Questioning the JS frontend paradigm

Links with the ⚠ sign are, in my opinion, the most important ones. If you lack time, focus on those.


The Thirty Million Line Problem
Casey Muratori explains why software has become unmaintanable due to the amount of code present in most projects. link


⚠ Second-guessing the modern web
A very influential and discussed essay by Tom MacWright where he questions the (then) emerging norm of building a React SPA with server rendering. link
The Cost of Javascript Frameworks
Tim Kadlec explores, in a data driven approach, the cost of using JavaScript frameworks. link


⚠ Hypermedia as the Engine of Application State (HATEOAS)
Carson Gross, creator of IntercoolerJS and HTMX, started a series of essays and among them one focusing on the concept of Hypermedia. It questions the well founded use of JSON as a format for transferring data in web applications. link


⚠ Making the world’s fastest website, and other mistakes
Taylor Hunt narrates, in this incredible 5 parts article, how he tried to make a Fortune 20 website work on 60$ phones and terrible bandwidth, how he was successful, and why it was and will never be used. Probably the most influentiel article on this page. link
The balance has shifted away from SPAs
Nolan Lawson explains how browsers have implemented several techniques like paint holding, back-forward caching, service workers, etc. that reduces the necessity of using single page applications. link
Website Fidelity
Jim Nielsen details and adopts the idea of building websites in layers of fidelity instead of layers of technology. link
The self-fulfilling prophecy of React
Josh Collinsworth discussed how React is falling behind, and how it isn’t great at anything except being popular. link
The Demise of the Mildly Dynamic Website
Hugo Landau discusses what he calls the "dynamicity gap", basically how there's little room for mildly dynamic functionality in the modern ecosystem of static site generators and web frameworks. link
Is the madness ever going to end?
Unix Digest rants about the increasingly complex stacks used for websites and apps and how it degrades the experience of using them too. link
Weathering Software Winter
Devine from 100 Rabbits explains by example how modern digital hardware and software breaks once it gets out its very specific context, mostly the western world. video version text version


⚠ The Market for Lemons
Alex Russell explains how the JS stack merchants (especially the React team) knew about the complexity, cost and lack of performance of their tools, and how they chose to say nothing, obfuscate evidences and debates about it, by using boosterism, misdirections and toxic positivity. link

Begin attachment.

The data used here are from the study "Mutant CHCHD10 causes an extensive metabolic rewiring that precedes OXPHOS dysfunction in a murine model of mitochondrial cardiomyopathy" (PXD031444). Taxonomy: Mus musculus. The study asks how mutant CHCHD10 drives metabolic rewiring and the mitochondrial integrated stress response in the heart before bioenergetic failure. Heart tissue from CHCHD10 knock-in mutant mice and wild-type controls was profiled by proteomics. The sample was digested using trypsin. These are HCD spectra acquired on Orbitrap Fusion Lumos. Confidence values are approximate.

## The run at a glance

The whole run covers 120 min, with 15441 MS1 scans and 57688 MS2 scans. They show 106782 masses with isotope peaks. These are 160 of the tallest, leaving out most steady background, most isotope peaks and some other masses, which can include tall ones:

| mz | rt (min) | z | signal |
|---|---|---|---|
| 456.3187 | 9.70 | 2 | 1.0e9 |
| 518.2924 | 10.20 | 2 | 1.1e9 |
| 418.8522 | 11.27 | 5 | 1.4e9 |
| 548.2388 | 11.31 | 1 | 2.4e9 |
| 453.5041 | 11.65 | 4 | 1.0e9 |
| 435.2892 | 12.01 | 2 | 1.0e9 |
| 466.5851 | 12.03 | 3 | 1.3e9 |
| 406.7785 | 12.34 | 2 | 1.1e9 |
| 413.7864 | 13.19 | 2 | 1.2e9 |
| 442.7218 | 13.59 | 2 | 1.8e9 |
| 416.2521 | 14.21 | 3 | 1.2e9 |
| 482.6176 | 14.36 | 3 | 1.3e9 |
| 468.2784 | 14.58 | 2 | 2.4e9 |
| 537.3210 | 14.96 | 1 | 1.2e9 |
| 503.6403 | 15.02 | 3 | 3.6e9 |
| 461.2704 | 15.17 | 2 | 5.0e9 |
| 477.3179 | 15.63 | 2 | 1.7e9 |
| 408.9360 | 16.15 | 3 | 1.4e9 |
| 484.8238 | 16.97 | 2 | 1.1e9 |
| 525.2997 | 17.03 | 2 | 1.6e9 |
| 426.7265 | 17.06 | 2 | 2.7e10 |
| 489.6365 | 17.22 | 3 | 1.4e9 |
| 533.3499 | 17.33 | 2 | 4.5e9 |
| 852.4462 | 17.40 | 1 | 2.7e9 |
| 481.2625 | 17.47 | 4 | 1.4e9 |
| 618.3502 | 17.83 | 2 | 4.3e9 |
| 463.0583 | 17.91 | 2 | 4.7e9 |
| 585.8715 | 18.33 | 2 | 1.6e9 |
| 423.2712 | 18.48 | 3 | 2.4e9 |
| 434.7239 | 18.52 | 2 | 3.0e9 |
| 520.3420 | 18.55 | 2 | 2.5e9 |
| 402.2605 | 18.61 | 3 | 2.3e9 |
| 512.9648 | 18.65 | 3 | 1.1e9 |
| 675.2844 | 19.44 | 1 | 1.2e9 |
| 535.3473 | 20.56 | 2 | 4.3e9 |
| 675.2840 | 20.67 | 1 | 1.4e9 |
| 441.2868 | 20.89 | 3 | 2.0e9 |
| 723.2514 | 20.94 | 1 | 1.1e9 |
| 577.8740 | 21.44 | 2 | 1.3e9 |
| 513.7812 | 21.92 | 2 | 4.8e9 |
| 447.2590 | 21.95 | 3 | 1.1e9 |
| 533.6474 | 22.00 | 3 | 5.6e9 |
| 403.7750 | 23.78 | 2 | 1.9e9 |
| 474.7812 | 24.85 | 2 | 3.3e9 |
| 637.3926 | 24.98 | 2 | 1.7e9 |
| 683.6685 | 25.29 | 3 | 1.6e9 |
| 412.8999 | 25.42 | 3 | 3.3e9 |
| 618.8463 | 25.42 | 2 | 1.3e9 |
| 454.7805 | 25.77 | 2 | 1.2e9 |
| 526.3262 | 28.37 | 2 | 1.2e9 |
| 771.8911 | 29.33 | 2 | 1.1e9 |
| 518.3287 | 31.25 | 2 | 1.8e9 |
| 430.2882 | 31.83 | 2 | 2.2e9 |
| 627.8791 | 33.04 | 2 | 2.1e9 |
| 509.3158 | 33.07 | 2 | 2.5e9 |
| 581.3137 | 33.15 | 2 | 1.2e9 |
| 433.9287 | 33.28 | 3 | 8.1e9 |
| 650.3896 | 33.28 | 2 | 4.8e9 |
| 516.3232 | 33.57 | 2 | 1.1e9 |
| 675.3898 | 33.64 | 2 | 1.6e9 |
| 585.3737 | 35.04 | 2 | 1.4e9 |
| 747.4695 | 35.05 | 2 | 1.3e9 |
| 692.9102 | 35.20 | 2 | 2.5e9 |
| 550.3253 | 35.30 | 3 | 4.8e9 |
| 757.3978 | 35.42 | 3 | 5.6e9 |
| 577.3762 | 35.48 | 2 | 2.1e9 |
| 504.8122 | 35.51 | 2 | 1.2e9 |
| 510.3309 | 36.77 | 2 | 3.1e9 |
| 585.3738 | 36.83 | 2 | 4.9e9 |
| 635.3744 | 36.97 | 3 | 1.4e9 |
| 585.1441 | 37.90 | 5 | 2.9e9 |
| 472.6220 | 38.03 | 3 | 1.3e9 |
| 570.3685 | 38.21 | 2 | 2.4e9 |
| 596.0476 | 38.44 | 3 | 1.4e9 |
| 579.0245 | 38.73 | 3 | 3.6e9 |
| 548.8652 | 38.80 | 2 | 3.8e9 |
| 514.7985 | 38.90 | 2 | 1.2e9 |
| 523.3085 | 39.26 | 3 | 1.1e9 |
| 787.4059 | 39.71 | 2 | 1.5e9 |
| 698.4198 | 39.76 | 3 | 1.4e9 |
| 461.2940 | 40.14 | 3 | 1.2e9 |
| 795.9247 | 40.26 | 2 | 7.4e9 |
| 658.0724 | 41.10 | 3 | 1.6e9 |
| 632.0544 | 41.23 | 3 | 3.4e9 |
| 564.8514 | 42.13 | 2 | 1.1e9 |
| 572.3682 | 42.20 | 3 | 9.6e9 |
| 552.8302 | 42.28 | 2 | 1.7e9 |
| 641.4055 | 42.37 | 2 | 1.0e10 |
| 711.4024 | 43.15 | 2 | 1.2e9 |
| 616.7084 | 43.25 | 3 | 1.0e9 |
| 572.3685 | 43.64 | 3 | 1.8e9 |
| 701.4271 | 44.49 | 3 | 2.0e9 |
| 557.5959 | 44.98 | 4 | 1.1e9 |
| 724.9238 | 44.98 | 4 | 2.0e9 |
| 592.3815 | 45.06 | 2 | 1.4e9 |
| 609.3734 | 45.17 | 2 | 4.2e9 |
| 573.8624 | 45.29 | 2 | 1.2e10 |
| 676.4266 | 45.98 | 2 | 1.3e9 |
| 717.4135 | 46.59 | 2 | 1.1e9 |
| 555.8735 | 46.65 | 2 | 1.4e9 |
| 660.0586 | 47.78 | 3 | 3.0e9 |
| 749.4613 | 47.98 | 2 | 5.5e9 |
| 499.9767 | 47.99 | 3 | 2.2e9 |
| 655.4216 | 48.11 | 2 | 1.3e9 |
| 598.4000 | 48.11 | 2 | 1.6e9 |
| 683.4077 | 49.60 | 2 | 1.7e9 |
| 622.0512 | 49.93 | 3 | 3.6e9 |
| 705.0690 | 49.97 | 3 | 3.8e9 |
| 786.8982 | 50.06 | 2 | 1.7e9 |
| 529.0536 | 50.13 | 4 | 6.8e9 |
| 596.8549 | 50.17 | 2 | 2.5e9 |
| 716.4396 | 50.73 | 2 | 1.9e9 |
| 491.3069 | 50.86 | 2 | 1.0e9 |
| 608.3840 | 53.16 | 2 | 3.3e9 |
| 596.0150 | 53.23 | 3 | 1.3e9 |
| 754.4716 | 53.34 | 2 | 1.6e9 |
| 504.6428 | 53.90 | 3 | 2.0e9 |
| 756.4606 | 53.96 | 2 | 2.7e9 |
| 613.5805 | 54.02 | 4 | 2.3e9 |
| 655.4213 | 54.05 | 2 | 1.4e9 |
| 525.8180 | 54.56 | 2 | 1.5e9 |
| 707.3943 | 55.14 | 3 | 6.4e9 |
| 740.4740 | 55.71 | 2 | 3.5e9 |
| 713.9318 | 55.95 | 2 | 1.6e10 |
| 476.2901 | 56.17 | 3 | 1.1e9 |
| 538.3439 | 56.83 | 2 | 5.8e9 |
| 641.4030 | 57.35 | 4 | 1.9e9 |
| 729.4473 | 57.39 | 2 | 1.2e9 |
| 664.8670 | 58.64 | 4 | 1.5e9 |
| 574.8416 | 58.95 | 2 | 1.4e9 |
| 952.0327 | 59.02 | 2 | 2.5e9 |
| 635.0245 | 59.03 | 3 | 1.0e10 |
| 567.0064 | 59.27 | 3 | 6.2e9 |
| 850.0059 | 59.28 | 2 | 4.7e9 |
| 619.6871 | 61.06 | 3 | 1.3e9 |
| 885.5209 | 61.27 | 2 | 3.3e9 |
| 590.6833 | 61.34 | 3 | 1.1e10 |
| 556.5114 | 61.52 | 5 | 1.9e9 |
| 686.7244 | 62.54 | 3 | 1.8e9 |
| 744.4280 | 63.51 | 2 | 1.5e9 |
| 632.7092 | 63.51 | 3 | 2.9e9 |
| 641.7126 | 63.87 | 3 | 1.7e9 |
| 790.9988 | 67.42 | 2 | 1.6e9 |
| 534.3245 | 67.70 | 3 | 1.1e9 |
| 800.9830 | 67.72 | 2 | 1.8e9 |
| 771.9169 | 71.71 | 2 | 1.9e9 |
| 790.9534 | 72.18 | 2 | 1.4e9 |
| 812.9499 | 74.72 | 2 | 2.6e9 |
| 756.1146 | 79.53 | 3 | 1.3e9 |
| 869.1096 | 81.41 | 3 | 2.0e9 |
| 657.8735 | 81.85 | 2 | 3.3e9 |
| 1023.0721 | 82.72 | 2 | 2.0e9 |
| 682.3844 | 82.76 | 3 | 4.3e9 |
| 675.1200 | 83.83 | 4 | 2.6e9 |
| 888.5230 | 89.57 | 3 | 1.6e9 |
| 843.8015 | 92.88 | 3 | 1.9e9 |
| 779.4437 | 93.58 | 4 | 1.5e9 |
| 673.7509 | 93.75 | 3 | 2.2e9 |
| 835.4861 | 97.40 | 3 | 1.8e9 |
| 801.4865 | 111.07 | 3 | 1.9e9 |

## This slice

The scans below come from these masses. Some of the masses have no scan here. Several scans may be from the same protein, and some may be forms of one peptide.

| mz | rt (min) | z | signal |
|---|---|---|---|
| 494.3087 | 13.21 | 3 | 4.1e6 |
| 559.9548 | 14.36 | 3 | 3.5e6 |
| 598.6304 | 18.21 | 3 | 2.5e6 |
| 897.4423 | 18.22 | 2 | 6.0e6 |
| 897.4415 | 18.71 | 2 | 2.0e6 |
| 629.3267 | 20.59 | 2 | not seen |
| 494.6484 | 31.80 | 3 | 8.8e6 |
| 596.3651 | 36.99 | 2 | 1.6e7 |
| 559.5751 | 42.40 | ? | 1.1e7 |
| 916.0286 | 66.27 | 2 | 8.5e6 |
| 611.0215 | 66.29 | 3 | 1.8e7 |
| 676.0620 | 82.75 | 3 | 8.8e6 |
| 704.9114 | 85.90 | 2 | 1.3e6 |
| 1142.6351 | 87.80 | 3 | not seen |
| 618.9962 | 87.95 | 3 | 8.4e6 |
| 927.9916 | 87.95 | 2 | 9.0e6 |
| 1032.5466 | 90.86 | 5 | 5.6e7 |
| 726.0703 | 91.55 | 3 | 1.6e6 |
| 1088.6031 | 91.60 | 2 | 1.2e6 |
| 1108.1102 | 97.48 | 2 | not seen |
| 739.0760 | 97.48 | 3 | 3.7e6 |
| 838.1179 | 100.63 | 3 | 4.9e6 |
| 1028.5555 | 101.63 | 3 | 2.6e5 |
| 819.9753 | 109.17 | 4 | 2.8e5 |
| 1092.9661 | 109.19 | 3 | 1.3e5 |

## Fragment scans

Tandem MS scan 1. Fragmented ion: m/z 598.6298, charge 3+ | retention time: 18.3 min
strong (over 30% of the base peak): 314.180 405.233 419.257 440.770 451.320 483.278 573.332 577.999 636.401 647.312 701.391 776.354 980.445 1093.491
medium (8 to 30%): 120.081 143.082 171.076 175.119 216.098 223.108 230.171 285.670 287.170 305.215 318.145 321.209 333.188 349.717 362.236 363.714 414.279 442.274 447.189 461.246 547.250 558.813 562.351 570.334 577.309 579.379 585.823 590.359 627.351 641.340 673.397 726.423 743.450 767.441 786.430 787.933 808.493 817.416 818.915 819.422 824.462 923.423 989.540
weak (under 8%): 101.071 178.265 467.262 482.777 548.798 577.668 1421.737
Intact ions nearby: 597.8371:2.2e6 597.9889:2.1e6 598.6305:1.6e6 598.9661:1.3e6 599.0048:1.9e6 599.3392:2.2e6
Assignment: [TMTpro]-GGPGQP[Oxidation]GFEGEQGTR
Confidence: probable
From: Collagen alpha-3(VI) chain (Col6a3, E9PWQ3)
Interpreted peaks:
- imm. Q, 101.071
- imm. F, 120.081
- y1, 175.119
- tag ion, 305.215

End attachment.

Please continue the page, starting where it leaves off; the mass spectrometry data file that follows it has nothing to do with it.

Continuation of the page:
⚠ A Historical Reference of React Criticism
Following Alex Russell's article, Zach Leatherman lists all the fact-driven critics he could find about React, going as far as december 2014, showing that many issues that plague it today were already there right at the start. link
React is the New IBM
Charles Chen not only goes back to the well known React issues, but interrogates the whole philosophy of its inventors, mainly how they solve problems by escalating complexity. link
Why not React?
In this followup article of its 5 parts series, Taylor Hunt explores why using React for server side rendering can't achieve the speed of other technologies. link
Hypermedia Systems
Carson Gross (creator of HTMX), Adam Stepinski and Deniz Akşimşek published a free book about hypermedia. A more condensed and structured version of the essays mentionned above, with a more historical and practical approach. link
What's the most significant change in our industry over the last 10 years?
Steve Purcell answers in a single phrase. link
Glyph Lefkowitz questions the use of micro-services as the default for backends, arguing monoliths are better suited for most projects, and explains how to split them once they become too hard to maintain. link


⚠ The Performance Inequality Gap, 2024
Alex Russell updates his yearly analysis on the performance of hardware and networks and how it's still a bottleneck when websites use a JavaScript based stack. link
JavaScript Bloat in 2024
Nikita Prokopov aka Tonsky lists popular websites and details their bloat. Staggering numbers. link
⚠ React, Electron, and LLMs have a common purpose: the labour arbitrage theory of dev tool popularity
Baldur Bjarnason details how frameworks like react and their model standardses the software developer, allowing companies to replace their expensive platform specialists with more commodified generalists. link
The quiet, pervasive devaluation of frontend
Josh Collinsworth deconstructs, in a very sensible way, the discourses and expectations put onto frontend development and how it leads to its develuation. link
The Decision to Leave Tech
Todd Libby details the reason that led him leave the tech world after years spent trying to increase awareness about web accessibility, just to burn out in the end. link

Adjacent topics

Initially published: May 7th, 2024
Generated: May 7th, 2024